Opposition leader Juan Guaido shrouded the route and timing of his return in secrecy amid concerns he might be detained by Venezuela's government. Yet he breezed through airport immigration checks and brazenly called for the downfall of President Nicolas Maduro at a rally where the presence of security forces was minimal.
Guaido's homecoming Monday was the latest chapter in his struggle with Maduro, who has been warned by the United States and other countries not to move against his adversary and possibly realized arresting his foe could generate more street protests. And, while Guaido's presence is likely to add at least short-term momentum to his campaign for political change, Maduro has proven resilient and still commands the critical loyalty of top military officers.
Venezuela is gripped by a humanitarian crisis that is expected to worsen as U.S. oil sanctions designed to put more pressure on Maduro take their toll. With both political factions holding firm amid increasing deprivation for Venezuelans, some analysts speculate that they might be considering negotiations on an end to the standoff.
The fact that Guaido was not detained, at least so far, reflects the pressure Maduro faces not to intervene, said Luis Vicente Leon, head of the Caracas-based polling firm Datanalisis. "But it seems to indicate the beginning of a negotiation, local and international, whose details are not yet clear," Leon said in a tweet.
For now, Guaido, leader of the opposition-controlled National Assembly, seems intent on probing Maduro's socialist government for vulnerabilities, saying he would meet Tuesday with public employee unions in an attempt to secure their cooperation. He also called for big protests on Saturday, a tactic that has sometimes been countered by Maduro loyalists with flag-waving rallies of their own.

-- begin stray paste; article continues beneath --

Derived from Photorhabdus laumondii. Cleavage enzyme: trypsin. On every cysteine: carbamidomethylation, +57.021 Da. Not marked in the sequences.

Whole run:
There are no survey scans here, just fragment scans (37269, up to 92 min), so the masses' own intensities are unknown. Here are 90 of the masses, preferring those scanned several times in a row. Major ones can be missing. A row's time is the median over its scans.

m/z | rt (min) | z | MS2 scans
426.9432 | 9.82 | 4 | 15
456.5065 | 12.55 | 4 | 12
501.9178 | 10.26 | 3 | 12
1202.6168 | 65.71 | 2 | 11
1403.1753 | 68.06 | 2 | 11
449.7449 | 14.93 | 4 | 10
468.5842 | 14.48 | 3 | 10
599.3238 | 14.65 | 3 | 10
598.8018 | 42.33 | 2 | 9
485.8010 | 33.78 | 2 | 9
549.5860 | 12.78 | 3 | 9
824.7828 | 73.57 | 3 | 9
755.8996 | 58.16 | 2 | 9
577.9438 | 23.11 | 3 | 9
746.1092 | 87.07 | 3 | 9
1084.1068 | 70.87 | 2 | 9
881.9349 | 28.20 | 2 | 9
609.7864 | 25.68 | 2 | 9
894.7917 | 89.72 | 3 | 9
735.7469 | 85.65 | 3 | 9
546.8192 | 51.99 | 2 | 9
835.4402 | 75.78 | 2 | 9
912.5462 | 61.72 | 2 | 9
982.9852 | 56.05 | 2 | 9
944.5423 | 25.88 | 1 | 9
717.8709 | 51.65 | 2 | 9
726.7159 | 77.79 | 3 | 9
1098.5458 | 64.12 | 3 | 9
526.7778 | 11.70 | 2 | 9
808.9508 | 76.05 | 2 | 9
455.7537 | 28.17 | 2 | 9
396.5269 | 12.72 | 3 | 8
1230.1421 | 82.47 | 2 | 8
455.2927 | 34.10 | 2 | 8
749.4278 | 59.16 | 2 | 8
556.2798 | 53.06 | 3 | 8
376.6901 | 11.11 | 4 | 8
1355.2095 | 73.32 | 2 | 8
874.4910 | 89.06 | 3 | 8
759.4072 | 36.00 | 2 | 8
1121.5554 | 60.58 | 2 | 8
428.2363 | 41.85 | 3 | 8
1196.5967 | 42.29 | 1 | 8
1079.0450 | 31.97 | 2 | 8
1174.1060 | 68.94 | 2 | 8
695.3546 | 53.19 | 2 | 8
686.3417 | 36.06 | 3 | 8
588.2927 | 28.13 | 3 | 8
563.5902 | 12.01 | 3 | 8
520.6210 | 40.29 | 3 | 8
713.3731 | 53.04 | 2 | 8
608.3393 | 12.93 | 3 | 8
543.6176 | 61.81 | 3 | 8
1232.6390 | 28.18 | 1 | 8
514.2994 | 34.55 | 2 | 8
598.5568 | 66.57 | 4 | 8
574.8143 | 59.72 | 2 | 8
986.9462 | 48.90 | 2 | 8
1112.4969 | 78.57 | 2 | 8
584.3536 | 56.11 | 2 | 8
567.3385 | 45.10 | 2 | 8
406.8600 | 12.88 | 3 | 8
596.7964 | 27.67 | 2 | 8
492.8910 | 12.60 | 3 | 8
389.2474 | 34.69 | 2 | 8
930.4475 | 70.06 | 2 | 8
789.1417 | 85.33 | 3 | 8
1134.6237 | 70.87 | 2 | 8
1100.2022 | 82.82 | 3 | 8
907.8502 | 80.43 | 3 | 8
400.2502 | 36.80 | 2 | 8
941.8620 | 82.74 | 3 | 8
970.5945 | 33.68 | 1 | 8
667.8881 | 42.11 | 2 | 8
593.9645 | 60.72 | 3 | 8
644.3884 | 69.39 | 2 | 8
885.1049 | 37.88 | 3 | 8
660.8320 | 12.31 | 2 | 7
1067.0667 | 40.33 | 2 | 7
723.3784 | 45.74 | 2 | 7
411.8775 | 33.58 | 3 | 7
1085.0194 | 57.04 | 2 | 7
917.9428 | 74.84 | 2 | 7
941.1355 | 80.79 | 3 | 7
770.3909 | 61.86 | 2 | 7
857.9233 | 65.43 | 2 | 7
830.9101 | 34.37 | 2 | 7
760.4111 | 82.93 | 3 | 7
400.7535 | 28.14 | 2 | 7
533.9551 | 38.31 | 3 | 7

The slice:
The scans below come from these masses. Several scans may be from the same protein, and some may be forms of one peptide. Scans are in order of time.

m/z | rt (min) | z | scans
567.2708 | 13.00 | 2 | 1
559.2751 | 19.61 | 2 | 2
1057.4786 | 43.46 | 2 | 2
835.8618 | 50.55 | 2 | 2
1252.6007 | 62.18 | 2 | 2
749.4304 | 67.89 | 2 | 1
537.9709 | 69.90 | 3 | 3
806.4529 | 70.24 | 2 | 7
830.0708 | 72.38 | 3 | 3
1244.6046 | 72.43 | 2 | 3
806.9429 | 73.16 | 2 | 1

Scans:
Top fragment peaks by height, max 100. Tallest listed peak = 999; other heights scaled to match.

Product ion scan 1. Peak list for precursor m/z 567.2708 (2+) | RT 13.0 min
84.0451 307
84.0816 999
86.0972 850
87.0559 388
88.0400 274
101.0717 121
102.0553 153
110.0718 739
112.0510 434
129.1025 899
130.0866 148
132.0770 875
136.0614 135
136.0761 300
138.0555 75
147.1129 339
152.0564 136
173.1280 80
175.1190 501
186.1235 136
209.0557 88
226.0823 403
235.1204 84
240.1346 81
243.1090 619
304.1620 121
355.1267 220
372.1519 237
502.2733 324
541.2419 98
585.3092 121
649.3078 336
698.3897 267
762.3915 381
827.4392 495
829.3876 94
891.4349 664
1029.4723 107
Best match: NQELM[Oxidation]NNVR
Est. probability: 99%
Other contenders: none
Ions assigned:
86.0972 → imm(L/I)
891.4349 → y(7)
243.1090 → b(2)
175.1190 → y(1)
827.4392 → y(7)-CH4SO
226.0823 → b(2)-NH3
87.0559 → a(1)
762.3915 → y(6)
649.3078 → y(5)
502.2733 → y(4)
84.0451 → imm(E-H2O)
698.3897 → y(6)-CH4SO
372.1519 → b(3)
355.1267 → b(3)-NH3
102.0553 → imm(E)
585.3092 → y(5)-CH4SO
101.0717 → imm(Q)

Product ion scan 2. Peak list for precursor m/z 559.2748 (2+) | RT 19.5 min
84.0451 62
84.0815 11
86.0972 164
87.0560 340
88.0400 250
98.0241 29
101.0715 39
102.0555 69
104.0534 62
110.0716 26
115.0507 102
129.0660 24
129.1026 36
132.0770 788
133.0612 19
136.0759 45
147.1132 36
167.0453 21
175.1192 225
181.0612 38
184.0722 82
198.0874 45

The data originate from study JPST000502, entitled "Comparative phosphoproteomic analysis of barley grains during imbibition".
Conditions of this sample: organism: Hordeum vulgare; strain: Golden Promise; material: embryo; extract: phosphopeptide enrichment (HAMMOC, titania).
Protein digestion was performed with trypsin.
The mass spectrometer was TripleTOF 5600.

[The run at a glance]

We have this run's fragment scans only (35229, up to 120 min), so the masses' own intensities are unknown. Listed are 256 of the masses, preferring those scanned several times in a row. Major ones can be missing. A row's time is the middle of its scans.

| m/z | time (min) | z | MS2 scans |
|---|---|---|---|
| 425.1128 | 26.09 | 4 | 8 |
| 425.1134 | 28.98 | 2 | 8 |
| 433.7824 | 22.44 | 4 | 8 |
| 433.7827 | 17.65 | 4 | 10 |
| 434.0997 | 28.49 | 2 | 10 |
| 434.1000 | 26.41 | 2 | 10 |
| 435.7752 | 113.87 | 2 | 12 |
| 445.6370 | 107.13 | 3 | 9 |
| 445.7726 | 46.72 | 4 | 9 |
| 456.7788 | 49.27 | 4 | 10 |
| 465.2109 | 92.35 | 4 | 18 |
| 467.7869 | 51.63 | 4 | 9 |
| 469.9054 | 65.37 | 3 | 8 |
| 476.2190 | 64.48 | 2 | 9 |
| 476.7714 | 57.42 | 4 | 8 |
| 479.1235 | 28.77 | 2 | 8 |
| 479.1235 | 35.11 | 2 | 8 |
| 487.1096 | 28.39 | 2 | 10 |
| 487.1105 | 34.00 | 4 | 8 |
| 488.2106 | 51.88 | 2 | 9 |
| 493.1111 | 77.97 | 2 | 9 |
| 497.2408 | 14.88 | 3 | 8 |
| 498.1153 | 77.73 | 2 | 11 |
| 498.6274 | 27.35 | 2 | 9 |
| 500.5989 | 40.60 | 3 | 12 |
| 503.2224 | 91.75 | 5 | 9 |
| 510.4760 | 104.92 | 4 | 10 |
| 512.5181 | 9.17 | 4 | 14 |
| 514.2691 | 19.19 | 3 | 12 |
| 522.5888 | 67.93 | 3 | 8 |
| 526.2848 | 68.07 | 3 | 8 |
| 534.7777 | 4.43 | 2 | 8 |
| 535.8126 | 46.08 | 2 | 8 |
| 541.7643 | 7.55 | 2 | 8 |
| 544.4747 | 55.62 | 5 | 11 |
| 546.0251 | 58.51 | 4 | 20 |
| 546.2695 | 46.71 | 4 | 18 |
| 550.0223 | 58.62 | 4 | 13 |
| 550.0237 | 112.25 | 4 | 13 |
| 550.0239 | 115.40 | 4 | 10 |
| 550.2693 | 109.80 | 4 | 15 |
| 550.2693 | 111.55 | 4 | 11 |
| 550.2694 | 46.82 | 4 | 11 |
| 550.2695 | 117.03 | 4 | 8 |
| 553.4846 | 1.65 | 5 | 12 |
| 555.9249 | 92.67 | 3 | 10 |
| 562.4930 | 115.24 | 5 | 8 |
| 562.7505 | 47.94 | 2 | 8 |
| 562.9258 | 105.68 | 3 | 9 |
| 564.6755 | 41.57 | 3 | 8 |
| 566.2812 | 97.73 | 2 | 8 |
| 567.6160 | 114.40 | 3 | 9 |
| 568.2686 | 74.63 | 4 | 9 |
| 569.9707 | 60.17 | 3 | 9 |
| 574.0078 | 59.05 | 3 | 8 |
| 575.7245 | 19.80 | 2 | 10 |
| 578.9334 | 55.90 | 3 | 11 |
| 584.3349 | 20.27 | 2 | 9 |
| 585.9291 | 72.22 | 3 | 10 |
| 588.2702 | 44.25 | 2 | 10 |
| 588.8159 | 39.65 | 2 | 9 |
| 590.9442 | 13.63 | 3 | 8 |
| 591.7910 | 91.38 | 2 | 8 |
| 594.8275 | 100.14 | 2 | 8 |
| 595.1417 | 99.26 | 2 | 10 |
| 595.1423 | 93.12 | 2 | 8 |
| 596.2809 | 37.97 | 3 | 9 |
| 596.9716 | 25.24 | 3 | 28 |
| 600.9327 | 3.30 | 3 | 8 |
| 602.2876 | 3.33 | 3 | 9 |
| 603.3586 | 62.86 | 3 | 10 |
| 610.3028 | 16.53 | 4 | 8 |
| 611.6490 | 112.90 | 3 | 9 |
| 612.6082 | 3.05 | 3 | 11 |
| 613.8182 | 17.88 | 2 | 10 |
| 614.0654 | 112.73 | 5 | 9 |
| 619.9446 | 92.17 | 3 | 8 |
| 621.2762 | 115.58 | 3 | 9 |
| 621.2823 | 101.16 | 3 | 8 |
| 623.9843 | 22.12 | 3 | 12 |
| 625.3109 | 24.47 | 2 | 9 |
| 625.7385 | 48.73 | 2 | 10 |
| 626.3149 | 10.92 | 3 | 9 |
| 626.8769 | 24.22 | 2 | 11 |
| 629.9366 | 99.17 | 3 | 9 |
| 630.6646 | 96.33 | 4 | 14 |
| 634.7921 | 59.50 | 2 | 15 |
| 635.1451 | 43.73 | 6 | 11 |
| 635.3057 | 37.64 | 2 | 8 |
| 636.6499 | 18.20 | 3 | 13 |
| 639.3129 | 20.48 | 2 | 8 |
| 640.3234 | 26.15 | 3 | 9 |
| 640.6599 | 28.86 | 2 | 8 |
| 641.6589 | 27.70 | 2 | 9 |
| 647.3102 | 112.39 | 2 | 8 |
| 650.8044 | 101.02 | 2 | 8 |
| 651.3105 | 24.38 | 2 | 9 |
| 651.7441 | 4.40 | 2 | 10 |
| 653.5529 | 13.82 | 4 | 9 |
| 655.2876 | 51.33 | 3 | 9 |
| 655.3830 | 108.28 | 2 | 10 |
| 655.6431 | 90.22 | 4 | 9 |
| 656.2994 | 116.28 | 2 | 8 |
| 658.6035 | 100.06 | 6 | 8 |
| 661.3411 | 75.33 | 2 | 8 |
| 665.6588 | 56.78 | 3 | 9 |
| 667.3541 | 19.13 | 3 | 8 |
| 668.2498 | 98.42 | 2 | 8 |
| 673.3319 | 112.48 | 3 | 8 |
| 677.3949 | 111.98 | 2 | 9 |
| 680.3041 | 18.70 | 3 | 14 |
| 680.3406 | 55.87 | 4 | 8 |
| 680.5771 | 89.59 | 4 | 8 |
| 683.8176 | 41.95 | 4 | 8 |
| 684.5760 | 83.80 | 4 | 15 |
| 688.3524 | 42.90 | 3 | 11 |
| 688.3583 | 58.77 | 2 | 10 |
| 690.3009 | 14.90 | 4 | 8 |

On Monday, Guaido showed off his passport before climbing onto scaffolding and pumping his fist during the demonstration in Caracas, delighting euphoric followers. There was no immediate comment from Maduro's government, which sought to focus the public's attention on Carnival festivities Monday and Tuesday.
Still, while thousands of Venezuelans heeded Guaido's call for protests coinciding with his return, many worry the government might crack down on the opposition has it has in the past, jailing or driving into exile top opposition leaders.
"We know the risks that we face. That's never stopped us," Guaido said.
He was greeted at the country's main airport by top diplomats from the United States, Germany, Spain and other countries who possibly hoped to head off any move to detain Guaido by bearing witness to his return.
"We hope there won't be any escalation and that parliamentary immunity is respected," said Spanish Ambassador Jesus Silva Fernandez.
The United States and some 50 other countries have recognized Guaido as the legitimate leader of Venezuela, arguing that Maduro's re-election last year was invalid because popular opposition candidates were barred from running. Maduro has accused those nations of participating in a U.S.-backed coup plot against him.
Guaido, who left Venezuela last month despite a court order banning him from foreign travel, visited Colombia, Brazil, Paraguay, Argentina and Ecuador. The governments of those countries support his claim to be Venezuela's interim president and have urged Maduro to resign so the country can prepare for free and fair elections.
The United States congratulated the opposition leader on his return home.
"The international community must unite and push for the end of Maduro's brutal regime and the peaceful restoration of democracy in Venezuela," U.S. Secretary of State Mike Pompeo said.
Colombian President Ivan Duque tweeted that Guaido's homecoming was part of the "irreversible path that Venezuela has taken toward democracy."
U.N. Secretary-General Antonio Guterres called for dialogue by all parties to end the political impasse.
Among the demonstrators who waited for Guaido at the Caracas rally was Wilfredo Moya, a former construction worker who said Venezuelans hoping for change should be patient.
"It's a long process," he said.
Associated Press writer Scott Smith contributed to this report.